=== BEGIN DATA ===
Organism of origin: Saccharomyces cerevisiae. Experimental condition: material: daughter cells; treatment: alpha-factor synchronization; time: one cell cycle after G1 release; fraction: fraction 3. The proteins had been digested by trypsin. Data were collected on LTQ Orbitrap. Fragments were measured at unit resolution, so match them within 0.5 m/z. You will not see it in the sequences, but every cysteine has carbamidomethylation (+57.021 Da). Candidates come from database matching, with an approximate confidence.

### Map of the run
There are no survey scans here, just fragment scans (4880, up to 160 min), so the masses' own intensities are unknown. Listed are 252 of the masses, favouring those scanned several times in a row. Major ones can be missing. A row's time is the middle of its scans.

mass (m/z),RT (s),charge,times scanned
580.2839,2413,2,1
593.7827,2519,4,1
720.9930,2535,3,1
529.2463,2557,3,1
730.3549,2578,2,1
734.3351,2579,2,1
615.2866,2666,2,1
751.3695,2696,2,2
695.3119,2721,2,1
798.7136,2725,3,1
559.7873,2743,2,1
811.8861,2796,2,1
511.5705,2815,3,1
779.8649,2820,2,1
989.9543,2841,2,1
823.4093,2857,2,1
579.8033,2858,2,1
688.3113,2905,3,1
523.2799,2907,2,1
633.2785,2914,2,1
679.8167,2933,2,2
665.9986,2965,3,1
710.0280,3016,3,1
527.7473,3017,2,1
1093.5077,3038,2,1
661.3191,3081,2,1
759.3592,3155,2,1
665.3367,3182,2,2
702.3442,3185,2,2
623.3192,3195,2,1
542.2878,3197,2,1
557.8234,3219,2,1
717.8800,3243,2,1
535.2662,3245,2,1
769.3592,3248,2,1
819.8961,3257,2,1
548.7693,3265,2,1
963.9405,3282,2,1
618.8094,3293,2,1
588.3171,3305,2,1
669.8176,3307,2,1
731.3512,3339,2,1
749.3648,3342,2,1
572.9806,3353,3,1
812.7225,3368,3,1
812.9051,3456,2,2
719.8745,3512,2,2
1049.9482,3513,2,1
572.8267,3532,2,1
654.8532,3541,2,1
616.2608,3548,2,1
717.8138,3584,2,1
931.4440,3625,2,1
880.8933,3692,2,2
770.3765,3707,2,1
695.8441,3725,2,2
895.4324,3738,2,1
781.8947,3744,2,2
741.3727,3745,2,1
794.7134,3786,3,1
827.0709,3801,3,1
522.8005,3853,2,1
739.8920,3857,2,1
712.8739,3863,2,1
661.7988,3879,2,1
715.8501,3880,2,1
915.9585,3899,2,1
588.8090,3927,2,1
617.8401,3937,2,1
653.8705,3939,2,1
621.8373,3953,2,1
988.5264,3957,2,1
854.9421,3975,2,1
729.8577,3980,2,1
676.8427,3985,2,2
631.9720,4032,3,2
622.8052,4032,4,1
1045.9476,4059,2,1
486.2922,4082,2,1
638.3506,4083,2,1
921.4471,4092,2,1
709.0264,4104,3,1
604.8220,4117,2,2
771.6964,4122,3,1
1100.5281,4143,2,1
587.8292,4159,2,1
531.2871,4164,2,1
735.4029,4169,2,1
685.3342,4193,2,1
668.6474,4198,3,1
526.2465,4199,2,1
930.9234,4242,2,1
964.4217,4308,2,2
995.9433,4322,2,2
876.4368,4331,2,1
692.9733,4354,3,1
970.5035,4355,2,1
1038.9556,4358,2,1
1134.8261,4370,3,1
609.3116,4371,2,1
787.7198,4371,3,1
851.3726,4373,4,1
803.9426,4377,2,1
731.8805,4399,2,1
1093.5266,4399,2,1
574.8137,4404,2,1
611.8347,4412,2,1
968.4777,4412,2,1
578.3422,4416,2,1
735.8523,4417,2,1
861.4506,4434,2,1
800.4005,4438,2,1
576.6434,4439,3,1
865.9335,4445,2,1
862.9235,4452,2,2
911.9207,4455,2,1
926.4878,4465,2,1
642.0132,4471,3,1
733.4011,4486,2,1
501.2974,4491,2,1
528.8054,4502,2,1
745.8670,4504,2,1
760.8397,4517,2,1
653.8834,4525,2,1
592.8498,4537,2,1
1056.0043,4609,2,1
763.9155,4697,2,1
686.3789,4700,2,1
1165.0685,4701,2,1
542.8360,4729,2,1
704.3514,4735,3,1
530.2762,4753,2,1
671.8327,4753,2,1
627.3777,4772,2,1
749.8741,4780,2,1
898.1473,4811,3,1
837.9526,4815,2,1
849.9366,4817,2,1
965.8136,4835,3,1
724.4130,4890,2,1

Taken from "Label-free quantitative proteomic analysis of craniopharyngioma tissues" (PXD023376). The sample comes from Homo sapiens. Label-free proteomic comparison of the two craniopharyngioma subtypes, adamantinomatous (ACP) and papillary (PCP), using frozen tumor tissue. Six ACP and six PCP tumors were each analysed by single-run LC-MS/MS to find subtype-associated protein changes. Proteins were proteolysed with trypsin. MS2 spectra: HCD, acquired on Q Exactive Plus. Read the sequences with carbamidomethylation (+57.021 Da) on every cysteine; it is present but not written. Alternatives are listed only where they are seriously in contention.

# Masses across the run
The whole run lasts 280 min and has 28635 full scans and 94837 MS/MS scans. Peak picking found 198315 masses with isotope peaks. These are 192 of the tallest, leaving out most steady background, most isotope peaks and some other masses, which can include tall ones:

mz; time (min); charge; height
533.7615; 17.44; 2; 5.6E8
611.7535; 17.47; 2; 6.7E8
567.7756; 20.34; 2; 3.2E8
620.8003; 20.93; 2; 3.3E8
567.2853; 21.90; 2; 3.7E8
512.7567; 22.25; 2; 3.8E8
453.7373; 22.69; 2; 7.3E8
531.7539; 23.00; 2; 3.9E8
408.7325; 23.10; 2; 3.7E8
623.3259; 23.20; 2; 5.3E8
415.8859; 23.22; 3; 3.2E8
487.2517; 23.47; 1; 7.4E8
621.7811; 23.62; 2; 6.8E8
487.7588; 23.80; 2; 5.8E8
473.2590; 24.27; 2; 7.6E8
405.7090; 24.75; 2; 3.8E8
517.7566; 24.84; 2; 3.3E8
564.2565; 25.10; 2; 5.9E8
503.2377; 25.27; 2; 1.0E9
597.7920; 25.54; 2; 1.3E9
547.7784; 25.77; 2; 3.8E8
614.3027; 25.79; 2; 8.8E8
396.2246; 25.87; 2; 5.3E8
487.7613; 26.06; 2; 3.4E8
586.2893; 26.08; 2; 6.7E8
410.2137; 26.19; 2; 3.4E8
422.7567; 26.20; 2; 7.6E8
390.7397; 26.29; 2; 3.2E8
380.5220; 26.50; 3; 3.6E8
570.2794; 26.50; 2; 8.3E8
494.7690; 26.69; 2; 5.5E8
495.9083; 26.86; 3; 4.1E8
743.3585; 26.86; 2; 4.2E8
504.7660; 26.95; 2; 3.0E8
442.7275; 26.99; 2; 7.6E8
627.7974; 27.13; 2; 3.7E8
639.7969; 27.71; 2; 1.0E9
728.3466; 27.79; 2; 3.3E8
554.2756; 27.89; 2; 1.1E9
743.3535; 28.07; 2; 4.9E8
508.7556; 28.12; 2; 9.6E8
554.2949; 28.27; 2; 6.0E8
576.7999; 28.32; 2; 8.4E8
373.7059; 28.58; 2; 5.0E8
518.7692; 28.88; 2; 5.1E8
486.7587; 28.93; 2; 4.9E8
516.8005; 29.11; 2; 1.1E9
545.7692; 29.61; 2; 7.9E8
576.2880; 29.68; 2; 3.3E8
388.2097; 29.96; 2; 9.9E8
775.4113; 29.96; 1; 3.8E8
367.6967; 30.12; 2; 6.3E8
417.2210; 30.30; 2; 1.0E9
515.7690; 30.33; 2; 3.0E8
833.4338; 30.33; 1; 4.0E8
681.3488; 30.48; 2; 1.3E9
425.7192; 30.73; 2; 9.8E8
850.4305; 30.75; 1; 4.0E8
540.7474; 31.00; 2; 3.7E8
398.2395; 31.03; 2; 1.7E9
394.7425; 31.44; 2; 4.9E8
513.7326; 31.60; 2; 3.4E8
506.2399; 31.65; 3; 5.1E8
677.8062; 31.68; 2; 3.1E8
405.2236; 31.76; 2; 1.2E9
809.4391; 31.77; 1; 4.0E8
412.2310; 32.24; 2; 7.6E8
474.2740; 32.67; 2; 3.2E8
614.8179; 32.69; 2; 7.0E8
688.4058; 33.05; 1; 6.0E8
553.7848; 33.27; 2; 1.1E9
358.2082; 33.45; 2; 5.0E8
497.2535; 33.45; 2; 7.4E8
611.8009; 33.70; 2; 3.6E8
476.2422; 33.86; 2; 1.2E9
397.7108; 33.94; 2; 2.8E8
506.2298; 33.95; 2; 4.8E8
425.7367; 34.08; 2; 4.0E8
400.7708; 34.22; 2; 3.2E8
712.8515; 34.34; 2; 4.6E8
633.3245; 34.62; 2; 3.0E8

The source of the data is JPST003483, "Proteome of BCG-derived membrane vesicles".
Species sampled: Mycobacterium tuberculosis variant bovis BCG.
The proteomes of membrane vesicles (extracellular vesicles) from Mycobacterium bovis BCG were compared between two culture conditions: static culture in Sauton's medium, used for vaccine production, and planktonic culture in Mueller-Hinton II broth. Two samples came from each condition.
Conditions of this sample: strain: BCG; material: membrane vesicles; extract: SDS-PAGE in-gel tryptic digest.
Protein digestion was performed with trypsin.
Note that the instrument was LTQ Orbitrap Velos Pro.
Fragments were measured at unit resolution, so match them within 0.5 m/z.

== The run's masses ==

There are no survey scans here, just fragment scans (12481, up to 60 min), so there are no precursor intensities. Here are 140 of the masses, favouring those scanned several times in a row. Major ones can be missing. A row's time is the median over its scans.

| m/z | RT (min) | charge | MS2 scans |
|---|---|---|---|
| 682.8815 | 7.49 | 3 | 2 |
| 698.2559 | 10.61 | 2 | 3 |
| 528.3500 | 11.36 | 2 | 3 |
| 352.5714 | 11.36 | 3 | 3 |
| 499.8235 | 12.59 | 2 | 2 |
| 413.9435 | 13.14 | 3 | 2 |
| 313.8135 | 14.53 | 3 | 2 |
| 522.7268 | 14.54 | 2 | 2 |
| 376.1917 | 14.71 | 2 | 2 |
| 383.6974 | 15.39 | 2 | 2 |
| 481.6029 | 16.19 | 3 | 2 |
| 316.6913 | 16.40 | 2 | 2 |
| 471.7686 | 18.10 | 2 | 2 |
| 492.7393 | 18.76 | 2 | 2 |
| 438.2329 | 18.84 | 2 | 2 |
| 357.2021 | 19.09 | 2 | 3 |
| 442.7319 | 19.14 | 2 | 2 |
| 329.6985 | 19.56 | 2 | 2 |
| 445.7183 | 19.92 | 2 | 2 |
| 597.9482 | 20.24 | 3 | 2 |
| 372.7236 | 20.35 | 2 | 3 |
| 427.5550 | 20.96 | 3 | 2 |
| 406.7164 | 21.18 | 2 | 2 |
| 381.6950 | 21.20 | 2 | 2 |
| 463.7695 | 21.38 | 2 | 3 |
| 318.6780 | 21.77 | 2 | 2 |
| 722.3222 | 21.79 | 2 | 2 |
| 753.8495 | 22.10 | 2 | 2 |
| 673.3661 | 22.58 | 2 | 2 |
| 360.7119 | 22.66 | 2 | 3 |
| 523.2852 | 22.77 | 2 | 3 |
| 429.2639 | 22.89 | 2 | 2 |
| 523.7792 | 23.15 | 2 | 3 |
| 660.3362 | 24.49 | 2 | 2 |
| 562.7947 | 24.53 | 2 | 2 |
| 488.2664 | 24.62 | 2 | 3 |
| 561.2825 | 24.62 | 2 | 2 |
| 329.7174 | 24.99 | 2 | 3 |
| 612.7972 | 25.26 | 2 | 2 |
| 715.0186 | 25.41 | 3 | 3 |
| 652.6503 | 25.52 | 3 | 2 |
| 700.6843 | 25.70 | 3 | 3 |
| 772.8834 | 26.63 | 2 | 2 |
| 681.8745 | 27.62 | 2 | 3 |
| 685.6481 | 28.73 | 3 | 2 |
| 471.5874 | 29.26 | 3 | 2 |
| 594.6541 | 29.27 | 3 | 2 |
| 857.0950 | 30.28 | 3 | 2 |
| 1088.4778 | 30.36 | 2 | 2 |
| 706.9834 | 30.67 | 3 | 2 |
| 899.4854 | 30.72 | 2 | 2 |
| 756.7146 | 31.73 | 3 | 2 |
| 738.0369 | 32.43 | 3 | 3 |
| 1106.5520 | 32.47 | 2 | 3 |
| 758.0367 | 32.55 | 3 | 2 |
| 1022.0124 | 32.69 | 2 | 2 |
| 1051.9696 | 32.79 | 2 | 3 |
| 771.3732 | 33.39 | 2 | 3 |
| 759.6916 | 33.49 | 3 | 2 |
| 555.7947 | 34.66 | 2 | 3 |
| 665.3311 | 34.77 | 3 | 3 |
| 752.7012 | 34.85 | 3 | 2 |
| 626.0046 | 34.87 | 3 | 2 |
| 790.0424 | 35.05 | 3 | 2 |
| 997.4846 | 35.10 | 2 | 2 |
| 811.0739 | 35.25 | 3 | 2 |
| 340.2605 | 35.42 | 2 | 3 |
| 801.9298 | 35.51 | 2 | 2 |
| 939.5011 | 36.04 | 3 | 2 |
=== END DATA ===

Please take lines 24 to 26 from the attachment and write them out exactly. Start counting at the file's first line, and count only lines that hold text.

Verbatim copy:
633.2785,2914,2,1
679.8167,2933,2,2
665.9986,2965,3,1